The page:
So, let’s get to it and figure out your hourly rate:
The first thing you want to do is to add up your business expenses. If you have a home office then come up with an amount that is reasonable for the amount of the home you use for the office. You can come up with a total and then create a percentage of that for your home office.
The kinds of expenses you should include are: your promotion costs, online subscriptions and apps, contract labor, your rental or homeownership costs, utilities and Internet connection, equipment, travel/meals, insurance, business taxes, and car costs. You could also use your freelancer expenses from previous years as a guide.
Do some research and come up with a salary that makes sense for you as a designer and is reasonable in the current market climate. Take a look at the Sessions College’s Salary Outlook for more of an idea of what the average annual salaries were for last year.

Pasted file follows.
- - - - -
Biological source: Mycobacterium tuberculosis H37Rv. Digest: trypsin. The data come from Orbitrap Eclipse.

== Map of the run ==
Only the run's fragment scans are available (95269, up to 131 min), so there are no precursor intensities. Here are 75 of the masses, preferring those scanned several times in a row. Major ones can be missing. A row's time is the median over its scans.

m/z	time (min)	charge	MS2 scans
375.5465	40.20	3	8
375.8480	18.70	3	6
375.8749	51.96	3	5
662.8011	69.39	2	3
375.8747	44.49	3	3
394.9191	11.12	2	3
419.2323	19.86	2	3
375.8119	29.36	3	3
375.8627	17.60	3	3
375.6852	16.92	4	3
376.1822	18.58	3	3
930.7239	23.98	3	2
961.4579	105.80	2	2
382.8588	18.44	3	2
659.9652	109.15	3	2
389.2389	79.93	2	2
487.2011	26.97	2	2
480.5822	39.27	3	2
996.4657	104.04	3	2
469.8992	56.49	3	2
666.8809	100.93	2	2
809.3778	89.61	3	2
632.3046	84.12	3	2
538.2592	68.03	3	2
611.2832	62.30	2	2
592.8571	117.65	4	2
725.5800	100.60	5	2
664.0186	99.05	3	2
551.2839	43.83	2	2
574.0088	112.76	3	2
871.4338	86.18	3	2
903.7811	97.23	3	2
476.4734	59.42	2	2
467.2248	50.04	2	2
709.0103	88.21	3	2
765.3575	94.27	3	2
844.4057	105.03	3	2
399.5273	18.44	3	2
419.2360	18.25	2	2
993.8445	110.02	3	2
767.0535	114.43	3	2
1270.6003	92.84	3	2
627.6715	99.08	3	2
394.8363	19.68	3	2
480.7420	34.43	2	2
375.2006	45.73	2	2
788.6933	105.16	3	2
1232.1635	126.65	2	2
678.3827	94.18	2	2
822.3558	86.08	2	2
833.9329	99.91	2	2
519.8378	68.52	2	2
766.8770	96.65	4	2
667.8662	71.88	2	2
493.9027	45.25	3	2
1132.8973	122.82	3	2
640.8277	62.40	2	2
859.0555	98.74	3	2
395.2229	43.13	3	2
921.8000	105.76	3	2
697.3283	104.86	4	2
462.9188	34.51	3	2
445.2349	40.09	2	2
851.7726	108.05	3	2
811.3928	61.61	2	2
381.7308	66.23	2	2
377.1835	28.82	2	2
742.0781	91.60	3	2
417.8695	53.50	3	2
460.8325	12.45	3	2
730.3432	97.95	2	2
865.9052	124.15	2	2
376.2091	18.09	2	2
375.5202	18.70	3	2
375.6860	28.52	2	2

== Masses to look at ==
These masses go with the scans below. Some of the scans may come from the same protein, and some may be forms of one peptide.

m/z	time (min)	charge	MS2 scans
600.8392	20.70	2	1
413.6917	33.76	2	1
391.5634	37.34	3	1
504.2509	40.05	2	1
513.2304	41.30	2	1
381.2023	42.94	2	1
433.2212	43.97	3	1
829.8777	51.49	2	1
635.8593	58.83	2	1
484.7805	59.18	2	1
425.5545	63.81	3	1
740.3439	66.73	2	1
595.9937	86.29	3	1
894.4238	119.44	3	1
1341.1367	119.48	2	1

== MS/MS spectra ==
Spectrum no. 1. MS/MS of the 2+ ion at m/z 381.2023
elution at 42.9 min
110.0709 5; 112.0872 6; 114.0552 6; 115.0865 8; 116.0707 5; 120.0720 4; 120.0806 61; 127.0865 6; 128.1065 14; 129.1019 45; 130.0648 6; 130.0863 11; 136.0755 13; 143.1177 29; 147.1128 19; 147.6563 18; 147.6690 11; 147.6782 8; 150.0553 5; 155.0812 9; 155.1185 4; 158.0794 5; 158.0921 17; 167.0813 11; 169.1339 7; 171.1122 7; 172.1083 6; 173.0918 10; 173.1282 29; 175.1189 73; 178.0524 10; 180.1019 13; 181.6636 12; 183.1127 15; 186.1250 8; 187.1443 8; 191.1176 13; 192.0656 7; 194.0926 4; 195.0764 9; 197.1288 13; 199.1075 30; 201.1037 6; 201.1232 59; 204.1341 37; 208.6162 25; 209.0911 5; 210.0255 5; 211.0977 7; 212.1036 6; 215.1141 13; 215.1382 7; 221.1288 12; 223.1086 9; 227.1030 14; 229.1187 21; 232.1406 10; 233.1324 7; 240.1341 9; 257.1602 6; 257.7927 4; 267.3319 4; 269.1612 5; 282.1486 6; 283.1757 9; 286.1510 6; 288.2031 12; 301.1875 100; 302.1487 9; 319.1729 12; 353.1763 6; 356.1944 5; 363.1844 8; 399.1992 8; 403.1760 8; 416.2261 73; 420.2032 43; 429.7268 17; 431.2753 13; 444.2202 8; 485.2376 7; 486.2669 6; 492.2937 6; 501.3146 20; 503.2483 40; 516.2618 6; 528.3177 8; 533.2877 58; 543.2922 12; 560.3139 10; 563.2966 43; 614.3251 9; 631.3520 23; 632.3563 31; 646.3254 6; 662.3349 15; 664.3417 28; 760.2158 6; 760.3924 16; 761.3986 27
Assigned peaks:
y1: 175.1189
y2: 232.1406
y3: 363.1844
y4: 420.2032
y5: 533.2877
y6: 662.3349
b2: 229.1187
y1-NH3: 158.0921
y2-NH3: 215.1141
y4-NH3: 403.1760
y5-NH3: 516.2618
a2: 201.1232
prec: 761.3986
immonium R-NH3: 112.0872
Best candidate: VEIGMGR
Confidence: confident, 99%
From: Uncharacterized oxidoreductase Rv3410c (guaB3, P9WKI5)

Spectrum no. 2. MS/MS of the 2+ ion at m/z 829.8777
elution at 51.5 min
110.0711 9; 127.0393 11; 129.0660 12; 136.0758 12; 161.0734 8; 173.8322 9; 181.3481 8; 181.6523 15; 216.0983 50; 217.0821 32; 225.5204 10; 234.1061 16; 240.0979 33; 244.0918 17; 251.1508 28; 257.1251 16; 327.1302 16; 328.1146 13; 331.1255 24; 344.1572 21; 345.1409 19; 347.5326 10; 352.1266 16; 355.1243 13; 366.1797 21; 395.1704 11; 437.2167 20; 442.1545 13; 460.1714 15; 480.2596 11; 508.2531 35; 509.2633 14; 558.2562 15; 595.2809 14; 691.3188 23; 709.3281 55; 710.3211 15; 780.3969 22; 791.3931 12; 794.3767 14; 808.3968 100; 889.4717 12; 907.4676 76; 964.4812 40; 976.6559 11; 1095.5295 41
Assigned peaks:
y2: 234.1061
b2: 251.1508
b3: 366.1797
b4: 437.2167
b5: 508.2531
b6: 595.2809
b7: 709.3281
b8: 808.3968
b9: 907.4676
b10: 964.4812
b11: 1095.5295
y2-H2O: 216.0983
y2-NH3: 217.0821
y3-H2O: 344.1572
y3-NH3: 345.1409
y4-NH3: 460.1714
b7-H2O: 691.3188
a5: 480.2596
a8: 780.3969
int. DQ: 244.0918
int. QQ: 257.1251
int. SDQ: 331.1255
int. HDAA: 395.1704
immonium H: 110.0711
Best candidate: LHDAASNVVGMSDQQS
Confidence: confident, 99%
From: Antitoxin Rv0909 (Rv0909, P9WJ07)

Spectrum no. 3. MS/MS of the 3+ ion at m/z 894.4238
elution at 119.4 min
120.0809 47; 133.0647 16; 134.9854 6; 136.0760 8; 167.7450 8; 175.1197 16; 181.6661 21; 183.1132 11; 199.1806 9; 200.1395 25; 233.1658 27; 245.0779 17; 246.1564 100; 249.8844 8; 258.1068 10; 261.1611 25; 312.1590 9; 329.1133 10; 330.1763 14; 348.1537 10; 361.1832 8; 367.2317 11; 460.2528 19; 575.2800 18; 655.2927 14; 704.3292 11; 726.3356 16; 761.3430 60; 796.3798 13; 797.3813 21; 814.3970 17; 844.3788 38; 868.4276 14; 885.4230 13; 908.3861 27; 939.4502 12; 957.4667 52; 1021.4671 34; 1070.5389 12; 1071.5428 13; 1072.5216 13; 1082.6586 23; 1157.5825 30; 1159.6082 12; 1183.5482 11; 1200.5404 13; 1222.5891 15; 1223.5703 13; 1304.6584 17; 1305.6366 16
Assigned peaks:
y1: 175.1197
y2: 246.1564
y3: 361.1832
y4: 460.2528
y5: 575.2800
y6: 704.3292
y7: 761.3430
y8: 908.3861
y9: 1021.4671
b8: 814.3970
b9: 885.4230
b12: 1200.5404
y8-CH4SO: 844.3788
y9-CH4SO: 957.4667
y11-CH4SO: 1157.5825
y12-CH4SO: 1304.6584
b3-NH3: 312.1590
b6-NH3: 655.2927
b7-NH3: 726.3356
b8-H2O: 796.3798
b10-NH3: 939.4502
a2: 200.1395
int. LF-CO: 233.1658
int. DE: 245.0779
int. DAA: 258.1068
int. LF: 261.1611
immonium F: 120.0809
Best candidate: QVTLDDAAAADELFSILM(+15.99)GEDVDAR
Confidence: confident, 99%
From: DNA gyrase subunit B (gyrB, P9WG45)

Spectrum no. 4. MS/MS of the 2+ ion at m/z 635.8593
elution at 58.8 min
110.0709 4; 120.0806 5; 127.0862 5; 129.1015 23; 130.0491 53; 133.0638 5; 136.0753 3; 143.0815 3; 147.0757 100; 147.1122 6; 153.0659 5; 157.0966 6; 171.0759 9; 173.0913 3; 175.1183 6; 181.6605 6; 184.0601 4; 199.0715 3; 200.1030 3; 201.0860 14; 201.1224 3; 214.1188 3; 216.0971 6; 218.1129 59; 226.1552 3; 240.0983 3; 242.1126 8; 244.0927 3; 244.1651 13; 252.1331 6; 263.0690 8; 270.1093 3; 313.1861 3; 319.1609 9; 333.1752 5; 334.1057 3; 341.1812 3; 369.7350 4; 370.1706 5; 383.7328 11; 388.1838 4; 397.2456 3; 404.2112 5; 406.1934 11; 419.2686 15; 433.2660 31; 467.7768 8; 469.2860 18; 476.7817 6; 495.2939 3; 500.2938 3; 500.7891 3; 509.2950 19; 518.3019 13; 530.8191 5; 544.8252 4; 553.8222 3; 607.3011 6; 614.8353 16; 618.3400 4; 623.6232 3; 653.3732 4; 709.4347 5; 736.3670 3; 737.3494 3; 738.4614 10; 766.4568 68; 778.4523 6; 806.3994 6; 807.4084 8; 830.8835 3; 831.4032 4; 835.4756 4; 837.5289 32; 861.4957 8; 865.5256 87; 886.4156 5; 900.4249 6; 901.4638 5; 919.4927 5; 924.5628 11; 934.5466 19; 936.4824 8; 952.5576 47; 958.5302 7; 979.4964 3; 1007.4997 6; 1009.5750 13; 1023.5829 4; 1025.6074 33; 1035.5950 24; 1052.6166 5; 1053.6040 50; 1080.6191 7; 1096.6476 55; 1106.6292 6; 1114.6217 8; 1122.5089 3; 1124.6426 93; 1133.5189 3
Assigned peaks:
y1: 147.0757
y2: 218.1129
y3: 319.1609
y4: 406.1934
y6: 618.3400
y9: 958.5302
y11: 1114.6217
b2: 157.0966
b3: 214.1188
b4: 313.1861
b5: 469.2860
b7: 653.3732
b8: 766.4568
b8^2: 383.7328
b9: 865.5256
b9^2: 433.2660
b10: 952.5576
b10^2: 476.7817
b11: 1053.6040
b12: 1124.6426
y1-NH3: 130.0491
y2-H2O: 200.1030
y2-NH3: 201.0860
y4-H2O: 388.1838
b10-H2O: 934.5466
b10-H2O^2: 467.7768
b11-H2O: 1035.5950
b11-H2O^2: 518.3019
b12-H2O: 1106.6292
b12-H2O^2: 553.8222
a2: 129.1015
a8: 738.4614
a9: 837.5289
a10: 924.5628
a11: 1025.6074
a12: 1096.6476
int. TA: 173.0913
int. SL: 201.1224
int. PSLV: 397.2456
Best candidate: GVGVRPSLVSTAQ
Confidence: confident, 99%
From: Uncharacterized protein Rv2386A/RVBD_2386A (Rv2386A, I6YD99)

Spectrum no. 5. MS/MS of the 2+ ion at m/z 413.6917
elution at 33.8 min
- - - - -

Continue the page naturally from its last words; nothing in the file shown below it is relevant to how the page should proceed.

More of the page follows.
3. Calculate your Base
Combine your expenses with your salary and then divide it by the number of hours you estimate working for the year. The average hours people work is about 1600 hours, calculate your own hours accordingly. Once you are done this is your base rate, what you need to get by without a loss to your business.
4. Make a Little More
Ideally though you don’t want to just get by, you want to succeed as a designer and put money into savings and for your retirement or your children’s education. So add a reasonable profit margin to your base rate. Come up with a yearly amount you want to profit, divide it by the hours per year, and add that to your base rate.
Once you have finished you have your base rate and your ideal rate. Now when you go into a client negotiation you know how much you need to make, this should make it easier for you to clearly articulate your value and worth to a client.
Making enough money to thrive is an important way to create your best work, as well. If your calculations are reasonable and fair, it can be simple to explain your rate and the cost of your creative services to clients.
It’s your turn! Tell us in the comments below:
- What tools have you used to help you discover your rate?
- How has your rate evolve over the years through experience?